AAR

Post-AAR

I’m back from AAR. I have a few important things I learned:

1. Monty Python was invoked at the beginning of two separate papers in two separate sessions that I went to. Apparently the Flying Circus now passes for a legitimate academic source.

2. The pope was called the last good protestant.

3. There was “hanging out” — imbibing drink and yelling theology — with Ry, David, Thomas, and others who will remain nameless because they don’t have blogs to link to. Good times had by all me thinks.

4. Milbank and Hart should at least treat other people seriously. I just about got up during a session and left. Freaking annoying. Although Milbank’s lecture to the Paul Reading Group wasn’t too bad. I suppose I’ll just skip over sessions with Milbank and Hart at AAR from now on.

5. I was told I looked like Milbank. Gah! I hope it was because of the low light and the beer that the observer had. That puts an entirely new spin on beer goggles eh?

6. Perhaps my favorite quote, although from whom I can’t remember: “The political is a vector on the incarnation.”

7. The best session was by the Bonhoeffer Group talking about Martin Luther King Jr. (even though Elshtain was on it) with Traci C. West and J. Kameron Carter as respondents.

8. Speaking of Carter, his book sold out early Saturday morning.

9. Speaking of books, they’ve got some great discounts at AAR. I’m once again struggling with shelf space. I need a bigger place and more shelves.

10. Do not think you’ll get any homework done when you’re actually at AAR. It just won’t happen.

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5 thoughts on “Post-AAR

  1. Robert says:

    I am particularly interested in the Bonhoeffer Group, if you care to divulge any details. I am currently digesting his small but imaginative book “Creation and Fall” (recommended to me by Carter), which is a theological interpretation of Genesis 1-3.

  2. I didn’t really take notes at the session. Although, I probably could call up the text messages I passed back and forth with friends. But those would mostly consist of “WTF?” during Elshtain’s talk.

    The papers were given by Larry Rasmussen, professor emeritus of Union in NYC, Josiah Young, from Wesley Theological Seminary, and of course Jean Bethke Elshtain of U Chicago. While I know of some who don’t agree much with Rasmussen, the papers that I’ve heard him give are always interesting to listen to. Young I remember was good, but not amazing. Elshtain, well, I don’t want to keep harping on her. And as I said, West and Carter were the best — West kept everyone honest (even questioning the idea of the Bonhoeffer group comparing him with King) and Carter talked about his projects mingled into MLK Jr. while he responded to the papers at hand.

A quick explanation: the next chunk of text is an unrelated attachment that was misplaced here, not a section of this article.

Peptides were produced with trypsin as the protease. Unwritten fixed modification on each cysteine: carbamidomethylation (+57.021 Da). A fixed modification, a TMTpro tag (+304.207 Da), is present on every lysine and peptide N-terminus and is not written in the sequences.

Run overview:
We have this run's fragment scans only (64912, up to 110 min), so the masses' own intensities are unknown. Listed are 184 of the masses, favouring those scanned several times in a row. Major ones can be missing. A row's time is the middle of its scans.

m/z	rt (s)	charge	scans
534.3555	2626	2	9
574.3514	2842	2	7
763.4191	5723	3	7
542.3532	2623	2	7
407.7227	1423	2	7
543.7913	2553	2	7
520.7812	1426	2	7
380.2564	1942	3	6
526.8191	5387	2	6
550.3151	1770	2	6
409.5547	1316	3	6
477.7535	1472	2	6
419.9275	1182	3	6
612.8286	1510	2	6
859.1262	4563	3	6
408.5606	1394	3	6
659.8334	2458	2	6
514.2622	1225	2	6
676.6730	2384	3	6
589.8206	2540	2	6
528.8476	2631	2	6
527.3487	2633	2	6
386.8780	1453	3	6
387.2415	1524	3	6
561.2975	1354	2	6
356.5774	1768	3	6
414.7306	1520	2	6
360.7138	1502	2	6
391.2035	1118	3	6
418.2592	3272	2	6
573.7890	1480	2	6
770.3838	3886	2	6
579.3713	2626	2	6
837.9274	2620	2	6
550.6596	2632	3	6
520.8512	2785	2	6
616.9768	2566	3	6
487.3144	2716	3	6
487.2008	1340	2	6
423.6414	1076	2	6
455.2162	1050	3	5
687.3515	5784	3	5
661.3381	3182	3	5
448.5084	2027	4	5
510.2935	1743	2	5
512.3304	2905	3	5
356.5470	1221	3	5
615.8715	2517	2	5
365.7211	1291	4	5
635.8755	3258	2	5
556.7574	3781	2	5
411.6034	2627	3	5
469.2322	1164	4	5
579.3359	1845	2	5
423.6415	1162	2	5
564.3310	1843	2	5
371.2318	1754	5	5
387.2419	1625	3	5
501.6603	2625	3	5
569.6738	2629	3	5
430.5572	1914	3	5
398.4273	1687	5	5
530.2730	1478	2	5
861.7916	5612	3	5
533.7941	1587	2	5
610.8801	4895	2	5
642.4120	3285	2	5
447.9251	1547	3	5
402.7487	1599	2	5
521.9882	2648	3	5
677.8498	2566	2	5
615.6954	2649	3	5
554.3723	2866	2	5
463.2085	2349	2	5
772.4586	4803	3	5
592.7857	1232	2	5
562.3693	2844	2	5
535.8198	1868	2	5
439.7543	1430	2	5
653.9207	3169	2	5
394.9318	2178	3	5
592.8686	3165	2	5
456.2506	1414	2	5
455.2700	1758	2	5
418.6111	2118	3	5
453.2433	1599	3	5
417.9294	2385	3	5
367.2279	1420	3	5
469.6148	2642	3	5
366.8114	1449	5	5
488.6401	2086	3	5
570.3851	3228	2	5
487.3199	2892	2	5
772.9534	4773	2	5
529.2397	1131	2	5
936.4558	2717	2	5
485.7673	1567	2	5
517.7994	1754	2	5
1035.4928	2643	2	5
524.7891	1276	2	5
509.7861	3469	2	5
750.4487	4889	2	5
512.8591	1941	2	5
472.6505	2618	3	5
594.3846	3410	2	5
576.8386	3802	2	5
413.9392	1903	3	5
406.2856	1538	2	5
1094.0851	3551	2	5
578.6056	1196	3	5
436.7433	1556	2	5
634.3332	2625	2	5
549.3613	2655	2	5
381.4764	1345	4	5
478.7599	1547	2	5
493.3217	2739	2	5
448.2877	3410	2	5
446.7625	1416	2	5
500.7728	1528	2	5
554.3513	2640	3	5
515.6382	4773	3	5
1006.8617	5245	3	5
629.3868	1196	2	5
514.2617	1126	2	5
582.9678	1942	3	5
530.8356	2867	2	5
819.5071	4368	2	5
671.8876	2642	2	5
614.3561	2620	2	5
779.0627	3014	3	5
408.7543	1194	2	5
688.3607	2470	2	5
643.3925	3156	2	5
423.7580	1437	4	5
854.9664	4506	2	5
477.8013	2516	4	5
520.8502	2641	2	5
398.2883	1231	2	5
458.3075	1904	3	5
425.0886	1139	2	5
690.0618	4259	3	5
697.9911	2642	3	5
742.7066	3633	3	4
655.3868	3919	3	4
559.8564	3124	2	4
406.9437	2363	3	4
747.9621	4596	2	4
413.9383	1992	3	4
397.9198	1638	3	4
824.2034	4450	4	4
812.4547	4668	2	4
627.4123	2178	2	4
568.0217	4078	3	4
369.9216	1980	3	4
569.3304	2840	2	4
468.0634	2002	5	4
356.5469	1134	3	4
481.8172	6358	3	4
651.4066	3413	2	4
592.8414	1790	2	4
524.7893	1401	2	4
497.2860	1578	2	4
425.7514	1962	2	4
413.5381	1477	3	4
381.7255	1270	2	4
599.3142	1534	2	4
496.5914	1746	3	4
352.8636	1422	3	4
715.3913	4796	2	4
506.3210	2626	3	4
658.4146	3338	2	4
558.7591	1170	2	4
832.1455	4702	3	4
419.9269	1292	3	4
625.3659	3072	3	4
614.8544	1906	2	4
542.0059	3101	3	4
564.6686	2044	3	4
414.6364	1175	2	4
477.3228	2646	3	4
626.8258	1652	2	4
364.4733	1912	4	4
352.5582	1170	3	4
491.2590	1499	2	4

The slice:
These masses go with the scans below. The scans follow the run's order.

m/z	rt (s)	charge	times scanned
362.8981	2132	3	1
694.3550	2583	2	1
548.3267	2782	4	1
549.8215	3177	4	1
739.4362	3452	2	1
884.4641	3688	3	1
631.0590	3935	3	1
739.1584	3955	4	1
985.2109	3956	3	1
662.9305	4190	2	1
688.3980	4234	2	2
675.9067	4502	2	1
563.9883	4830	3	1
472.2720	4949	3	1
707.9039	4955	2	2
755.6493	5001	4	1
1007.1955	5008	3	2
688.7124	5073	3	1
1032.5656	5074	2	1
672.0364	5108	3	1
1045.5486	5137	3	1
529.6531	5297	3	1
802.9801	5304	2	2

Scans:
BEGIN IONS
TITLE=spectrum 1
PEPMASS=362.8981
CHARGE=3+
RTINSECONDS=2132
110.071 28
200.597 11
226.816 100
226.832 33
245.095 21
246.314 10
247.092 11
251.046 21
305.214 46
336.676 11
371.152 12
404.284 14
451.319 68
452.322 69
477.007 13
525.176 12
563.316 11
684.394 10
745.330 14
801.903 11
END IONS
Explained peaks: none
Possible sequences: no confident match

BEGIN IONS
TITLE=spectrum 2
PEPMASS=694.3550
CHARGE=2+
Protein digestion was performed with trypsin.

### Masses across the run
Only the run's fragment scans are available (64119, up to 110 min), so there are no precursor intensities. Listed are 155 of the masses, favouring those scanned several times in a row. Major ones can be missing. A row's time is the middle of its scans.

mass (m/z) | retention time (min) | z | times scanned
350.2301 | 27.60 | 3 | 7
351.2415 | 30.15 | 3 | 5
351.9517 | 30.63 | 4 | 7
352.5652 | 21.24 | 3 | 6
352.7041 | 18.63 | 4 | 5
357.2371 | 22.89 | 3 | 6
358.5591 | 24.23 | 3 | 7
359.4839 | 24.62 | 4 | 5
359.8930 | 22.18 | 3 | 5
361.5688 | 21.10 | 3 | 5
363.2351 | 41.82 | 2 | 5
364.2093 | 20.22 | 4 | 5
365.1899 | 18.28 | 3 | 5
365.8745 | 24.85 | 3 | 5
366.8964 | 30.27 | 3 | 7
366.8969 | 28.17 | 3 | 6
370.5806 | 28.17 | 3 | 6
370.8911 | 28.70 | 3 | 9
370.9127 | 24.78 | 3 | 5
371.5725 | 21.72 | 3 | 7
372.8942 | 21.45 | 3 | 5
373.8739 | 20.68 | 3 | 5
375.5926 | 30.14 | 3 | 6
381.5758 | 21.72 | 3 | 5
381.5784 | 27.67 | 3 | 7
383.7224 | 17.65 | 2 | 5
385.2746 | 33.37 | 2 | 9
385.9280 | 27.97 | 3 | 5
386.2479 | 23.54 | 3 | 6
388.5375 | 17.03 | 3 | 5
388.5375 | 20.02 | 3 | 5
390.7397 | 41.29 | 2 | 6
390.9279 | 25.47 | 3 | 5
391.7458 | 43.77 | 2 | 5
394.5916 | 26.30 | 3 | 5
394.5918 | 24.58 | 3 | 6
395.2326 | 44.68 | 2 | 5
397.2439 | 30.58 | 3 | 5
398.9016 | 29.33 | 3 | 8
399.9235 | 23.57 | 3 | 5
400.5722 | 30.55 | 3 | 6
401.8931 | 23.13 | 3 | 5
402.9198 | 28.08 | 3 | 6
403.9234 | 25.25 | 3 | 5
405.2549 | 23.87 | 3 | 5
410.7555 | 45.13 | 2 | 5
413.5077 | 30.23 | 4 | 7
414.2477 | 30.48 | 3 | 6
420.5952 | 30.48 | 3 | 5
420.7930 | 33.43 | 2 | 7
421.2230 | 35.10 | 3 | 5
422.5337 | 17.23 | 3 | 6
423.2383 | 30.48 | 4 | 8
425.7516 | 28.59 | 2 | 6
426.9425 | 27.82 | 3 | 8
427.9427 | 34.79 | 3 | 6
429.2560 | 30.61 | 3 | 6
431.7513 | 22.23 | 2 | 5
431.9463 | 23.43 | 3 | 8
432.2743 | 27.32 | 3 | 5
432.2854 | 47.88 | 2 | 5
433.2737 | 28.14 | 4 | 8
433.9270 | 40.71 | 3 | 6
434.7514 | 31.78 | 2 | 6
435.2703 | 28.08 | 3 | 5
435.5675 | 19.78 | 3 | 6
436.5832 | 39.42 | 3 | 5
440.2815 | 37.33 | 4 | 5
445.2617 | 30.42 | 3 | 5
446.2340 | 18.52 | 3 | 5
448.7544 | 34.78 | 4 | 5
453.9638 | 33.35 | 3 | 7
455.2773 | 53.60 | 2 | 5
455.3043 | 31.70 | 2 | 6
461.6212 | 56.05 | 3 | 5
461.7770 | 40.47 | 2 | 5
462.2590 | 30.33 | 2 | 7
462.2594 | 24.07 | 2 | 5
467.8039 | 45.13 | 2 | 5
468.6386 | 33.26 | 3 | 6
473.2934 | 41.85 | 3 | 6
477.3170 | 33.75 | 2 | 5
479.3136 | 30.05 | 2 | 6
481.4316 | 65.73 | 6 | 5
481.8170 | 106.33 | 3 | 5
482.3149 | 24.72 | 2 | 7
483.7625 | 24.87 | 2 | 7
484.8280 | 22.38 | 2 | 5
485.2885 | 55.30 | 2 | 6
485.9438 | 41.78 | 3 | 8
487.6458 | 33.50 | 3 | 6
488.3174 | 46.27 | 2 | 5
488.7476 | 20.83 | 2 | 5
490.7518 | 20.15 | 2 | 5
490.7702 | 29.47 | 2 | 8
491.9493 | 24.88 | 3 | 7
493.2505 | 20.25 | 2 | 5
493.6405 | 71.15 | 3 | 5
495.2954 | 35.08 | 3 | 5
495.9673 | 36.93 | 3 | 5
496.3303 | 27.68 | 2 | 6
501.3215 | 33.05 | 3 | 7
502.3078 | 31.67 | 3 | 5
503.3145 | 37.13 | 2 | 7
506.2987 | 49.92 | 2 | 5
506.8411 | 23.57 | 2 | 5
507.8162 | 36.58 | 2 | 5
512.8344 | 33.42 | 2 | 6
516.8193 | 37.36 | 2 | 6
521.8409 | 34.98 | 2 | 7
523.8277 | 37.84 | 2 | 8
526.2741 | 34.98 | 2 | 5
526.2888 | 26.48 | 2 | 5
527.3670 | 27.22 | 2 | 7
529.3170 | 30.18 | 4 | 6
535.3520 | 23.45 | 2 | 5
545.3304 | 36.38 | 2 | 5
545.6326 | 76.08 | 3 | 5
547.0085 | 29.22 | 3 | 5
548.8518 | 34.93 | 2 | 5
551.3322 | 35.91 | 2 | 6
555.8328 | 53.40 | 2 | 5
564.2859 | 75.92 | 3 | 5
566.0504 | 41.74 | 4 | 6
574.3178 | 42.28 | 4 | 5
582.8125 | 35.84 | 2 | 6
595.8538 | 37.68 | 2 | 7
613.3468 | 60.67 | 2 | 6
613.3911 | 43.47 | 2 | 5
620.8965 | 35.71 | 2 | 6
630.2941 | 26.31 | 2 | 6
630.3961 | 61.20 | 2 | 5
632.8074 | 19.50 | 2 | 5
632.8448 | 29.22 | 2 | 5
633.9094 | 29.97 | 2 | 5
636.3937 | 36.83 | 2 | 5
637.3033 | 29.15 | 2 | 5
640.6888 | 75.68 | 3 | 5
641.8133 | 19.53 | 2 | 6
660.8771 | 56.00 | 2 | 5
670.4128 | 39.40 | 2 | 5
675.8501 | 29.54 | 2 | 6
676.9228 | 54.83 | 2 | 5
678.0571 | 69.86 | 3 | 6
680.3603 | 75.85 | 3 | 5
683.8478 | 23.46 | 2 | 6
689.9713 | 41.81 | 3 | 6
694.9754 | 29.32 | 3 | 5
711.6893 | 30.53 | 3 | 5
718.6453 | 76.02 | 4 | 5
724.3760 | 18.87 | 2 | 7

I couldn’t really say much more unless I had notes in front of me, sorry.

    I will need to get my hands on “Creation and Fall” though.

  3. Robert says:

    Thanks for the summary. Maybe this will wet your appetite:

    In his Creation and Fall (a theological interpretation of Genesis 1-3), Dietrich Bonhoeffer declares that the union of the man and woman is not the loss of identity, but rather the expression of it:

    “It is best to describe this unity by saying that now he belongs to her because she belongs to him. They are no longer without one another; they are one and yet two…They were one from their origin and only when they become one do they return to their origin. This becoming one is never the fusion of the two, the abolition of their creatureliness as individuals. It is the utmost possible realization of their belonging to one another, which is based on the fact that they are different from one another (60).”

    The marriage union of the man and woman is not so much a dissolution of two beings and personalities into one, as much as it is a proper understanding of the connectedness and responsibility that the two share, and its vitality for their permanence. In such a union, the “creatureliness” of neither is lost, but rather enhanced and confirmed by the other. Despite the call to unification, the differences between the two are always on display and ever-present, yet this makes their wedding (I use this literally, not culturally) process all the more absolute. It is in truth that notwithstanding their differences, there is a mutual recognition that what is shared abundantly exceeds what is not.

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